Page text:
Every so often an entry in my ongoing Electronic Publisher & Services Survey gets more complicated than that listing can handle, and I bring it here for deeper discussion. In this case it's the entry on Class Act Books, at www.classactbooks.com/. In July I had a highly negative report on them. Then in August I ran the publisher's refutation, and they seemed to be vindicated. But that triggered more responses from disaffected authors. I try to be fair, but it can be hard to know the exact truth. The publisher impressed me because it named my anonymous reporter, something that an outfit that wrongs many writers can't do. Well, now the gloves are off, and that person, with her permission, is revealed as Rebecca J Vickery. Rebecca is evidently not from Sunnybrook Farm; the publisher was able to name her because she's the one with the balls (so to speak) to speak out. Here is what she says:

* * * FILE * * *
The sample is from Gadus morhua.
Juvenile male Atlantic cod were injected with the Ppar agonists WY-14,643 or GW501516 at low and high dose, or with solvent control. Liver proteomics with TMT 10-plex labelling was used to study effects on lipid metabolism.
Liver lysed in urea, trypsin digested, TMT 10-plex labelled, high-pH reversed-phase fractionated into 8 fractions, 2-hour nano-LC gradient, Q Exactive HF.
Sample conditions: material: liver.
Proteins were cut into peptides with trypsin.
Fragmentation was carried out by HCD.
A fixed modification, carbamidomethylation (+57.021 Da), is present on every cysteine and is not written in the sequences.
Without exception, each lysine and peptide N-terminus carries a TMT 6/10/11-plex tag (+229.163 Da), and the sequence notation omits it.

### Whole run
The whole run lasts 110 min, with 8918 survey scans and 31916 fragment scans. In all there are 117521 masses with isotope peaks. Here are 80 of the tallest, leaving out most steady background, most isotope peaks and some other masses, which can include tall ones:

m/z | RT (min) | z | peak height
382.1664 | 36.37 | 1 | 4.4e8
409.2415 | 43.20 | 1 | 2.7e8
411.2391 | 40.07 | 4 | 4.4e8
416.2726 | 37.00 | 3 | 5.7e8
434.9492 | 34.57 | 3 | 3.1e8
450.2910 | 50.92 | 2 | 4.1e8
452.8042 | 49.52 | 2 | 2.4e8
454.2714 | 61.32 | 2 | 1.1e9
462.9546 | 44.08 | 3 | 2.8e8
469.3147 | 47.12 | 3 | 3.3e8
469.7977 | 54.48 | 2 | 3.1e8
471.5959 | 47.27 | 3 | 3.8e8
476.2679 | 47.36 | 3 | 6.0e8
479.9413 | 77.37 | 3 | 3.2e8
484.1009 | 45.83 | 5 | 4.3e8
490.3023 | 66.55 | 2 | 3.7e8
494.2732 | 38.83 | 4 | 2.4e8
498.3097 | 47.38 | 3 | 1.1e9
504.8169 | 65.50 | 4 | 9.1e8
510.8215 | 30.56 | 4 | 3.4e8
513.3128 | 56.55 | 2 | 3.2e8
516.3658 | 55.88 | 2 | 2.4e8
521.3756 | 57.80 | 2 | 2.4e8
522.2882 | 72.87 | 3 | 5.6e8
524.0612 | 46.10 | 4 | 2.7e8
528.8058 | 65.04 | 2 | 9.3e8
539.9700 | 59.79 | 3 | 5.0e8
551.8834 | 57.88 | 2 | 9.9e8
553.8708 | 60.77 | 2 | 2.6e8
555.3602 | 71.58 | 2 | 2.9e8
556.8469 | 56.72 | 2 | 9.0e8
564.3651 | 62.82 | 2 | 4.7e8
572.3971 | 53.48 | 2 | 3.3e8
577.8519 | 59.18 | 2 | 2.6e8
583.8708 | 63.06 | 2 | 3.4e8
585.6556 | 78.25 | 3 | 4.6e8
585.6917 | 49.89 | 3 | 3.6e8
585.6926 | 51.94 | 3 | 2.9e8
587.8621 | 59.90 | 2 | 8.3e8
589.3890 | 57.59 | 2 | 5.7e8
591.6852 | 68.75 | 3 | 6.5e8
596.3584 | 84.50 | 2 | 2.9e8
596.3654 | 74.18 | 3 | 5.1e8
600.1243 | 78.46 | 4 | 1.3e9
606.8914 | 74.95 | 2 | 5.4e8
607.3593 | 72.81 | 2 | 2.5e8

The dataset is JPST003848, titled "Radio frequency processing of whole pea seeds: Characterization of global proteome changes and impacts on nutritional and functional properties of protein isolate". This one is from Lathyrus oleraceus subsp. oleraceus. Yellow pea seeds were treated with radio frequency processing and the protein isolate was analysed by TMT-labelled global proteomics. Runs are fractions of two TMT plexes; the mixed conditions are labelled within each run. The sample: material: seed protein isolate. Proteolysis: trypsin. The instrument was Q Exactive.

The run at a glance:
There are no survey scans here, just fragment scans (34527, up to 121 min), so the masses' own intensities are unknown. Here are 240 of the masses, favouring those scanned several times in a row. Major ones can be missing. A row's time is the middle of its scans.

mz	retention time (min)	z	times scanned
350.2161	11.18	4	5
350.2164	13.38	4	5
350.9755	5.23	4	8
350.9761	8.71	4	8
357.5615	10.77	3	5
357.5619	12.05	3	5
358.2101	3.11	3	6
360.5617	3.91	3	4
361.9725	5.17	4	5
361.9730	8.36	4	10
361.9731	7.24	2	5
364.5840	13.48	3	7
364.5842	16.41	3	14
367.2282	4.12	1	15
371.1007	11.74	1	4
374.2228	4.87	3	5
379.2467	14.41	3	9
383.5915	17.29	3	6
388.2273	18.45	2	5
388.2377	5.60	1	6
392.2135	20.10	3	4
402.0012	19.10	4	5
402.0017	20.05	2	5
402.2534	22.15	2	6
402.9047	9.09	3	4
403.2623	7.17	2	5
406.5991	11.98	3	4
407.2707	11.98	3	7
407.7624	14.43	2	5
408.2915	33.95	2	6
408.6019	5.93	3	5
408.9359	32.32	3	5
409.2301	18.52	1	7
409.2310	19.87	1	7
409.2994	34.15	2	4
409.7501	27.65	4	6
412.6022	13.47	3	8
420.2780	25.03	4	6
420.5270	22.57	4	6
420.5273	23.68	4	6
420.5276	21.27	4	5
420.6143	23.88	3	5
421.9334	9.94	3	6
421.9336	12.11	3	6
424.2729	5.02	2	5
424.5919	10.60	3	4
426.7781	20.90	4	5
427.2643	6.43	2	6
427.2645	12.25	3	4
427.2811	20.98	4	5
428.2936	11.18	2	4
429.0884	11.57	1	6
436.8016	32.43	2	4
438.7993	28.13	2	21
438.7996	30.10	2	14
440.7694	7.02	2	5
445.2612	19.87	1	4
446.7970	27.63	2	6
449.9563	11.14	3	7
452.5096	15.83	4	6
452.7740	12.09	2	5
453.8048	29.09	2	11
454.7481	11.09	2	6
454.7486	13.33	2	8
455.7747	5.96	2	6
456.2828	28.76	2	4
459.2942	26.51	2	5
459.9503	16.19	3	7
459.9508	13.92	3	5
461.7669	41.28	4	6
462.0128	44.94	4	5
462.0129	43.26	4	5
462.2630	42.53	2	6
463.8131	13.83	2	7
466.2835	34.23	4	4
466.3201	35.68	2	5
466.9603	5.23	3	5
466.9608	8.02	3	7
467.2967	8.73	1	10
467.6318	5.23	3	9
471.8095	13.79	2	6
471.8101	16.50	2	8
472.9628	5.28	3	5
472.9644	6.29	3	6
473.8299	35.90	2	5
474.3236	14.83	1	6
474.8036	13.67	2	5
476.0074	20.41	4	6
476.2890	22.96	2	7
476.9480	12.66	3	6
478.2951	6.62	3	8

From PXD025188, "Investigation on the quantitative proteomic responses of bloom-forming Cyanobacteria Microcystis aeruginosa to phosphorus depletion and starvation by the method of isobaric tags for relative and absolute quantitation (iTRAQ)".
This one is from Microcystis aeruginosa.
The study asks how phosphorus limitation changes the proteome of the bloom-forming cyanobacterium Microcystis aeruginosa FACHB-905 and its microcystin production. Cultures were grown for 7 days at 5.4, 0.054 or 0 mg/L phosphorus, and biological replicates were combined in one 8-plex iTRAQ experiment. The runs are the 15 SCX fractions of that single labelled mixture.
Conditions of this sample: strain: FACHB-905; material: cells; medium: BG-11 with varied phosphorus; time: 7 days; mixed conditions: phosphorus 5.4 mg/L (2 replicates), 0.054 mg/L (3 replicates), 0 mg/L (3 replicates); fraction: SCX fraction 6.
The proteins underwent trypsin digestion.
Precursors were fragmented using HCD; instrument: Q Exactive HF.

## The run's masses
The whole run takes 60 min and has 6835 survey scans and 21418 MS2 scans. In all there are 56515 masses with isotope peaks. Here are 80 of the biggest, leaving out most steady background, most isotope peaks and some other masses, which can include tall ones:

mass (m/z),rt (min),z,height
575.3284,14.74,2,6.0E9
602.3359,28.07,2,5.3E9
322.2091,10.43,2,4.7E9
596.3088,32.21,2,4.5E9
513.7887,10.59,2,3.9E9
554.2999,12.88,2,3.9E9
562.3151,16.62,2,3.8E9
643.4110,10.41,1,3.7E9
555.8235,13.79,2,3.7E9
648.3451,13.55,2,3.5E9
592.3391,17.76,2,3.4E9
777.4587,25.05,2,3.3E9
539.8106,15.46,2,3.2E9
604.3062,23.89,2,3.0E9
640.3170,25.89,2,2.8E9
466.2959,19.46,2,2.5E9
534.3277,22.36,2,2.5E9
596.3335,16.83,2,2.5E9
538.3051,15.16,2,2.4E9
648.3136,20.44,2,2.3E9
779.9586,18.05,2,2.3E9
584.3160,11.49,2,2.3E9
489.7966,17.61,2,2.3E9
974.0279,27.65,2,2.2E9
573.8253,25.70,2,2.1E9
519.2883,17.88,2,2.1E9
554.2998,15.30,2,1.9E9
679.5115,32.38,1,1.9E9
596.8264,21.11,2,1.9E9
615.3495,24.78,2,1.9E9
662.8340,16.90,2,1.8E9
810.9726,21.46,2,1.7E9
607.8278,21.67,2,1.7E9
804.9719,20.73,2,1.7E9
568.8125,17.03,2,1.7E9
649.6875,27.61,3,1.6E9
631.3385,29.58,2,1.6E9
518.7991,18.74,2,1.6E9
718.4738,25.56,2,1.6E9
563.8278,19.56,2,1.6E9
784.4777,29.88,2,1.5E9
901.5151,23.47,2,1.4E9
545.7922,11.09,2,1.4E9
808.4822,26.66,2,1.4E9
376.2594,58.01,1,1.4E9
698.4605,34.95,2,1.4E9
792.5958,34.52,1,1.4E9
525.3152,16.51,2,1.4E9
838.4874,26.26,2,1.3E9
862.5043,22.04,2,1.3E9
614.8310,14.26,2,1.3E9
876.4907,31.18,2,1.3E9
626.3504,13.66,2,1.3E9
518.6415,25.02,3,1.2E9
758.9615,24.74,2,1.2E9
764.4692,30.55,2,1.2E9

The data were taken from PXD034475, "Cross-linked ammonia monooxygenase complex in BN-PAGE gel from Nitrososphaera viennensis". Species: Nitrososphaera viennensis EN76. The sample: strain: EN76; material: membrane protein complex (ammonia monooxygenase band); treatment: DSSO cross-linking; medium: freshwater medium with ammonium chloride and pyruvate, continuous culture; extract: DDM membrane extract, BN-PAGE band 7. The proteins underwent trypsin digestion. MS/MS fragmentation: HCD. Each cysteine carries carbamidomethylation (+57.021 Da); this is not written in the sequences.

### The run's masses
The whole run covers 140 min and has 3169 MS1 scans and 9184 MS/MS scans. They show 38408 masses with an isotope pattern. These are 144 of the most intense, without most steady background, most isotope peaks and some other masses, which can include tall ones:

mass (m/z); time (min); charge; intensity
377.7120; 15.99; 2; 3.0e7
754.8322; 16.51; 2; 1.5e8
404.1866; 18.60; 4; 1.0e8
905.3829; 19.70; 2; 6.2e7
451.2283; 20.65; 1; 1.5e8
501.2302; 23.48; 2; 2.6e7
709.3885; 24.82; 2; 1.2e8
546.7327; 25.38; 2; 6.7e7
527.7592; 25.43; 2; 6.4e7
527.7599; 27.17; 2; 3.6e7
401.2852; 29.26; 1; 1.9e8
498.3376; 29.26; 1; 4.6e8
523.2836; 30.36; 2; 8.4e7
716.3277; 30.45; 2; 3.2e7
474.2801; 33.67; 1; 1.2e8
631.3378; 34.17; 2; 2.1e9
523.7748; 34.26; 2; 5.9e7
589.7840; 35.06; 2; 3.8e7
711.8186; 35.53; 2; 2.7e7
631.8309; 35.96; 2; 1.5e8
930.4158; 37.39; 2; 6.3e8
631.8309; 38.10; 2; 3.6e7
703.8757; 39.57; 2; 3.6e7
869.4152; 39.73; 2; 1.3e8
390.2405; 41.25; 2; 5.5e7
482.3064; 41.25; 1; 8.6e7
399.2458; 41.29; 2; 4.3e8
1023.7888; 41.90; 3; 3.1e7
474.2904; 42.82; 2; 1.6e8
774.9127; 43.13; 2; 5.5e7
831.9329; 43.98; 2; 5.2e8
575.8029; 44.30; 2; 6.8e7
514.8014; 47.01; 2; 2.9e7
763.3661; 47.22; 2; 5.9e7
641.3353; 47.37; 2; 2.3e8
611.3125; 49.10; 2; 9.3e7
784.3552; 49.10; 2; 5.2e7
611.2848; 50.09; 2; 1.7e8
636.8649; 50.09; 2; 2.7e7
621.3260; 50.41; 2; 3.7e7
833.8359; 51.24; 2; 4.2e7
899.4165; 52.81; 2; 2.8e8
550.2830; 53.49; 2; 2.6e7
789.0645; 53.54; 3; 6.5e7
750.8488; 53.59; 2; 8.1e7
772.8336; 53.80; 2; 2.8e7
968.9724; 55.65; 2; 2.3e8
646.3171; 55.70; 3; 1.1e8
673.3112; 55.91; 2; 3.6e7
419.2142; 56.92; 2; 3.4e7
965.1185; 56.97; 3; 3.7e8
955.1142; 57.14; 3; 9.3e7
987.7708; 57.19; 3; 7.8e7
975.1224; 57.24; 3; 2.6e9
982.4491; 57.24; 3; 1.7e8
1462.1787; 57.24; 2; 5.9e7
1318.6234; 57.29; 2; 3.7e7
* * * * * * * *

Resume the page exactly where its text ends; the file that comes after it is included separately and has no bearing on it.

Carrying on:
There are actually 6 of us who left at various dates for pretty much the same reasons. Poor communications, failure of the publisher to answer questions, hidden fees, and poor royalty statements in spite of our books being ranked highly at distributors, refusal to give any sort of accounting of expenses, and that contract with the word NET sprinkled all over it which gave them the right to deduct their dog food and fingernail polish from the royalties. [Neither] I, nor most of the others, will make that mistake again.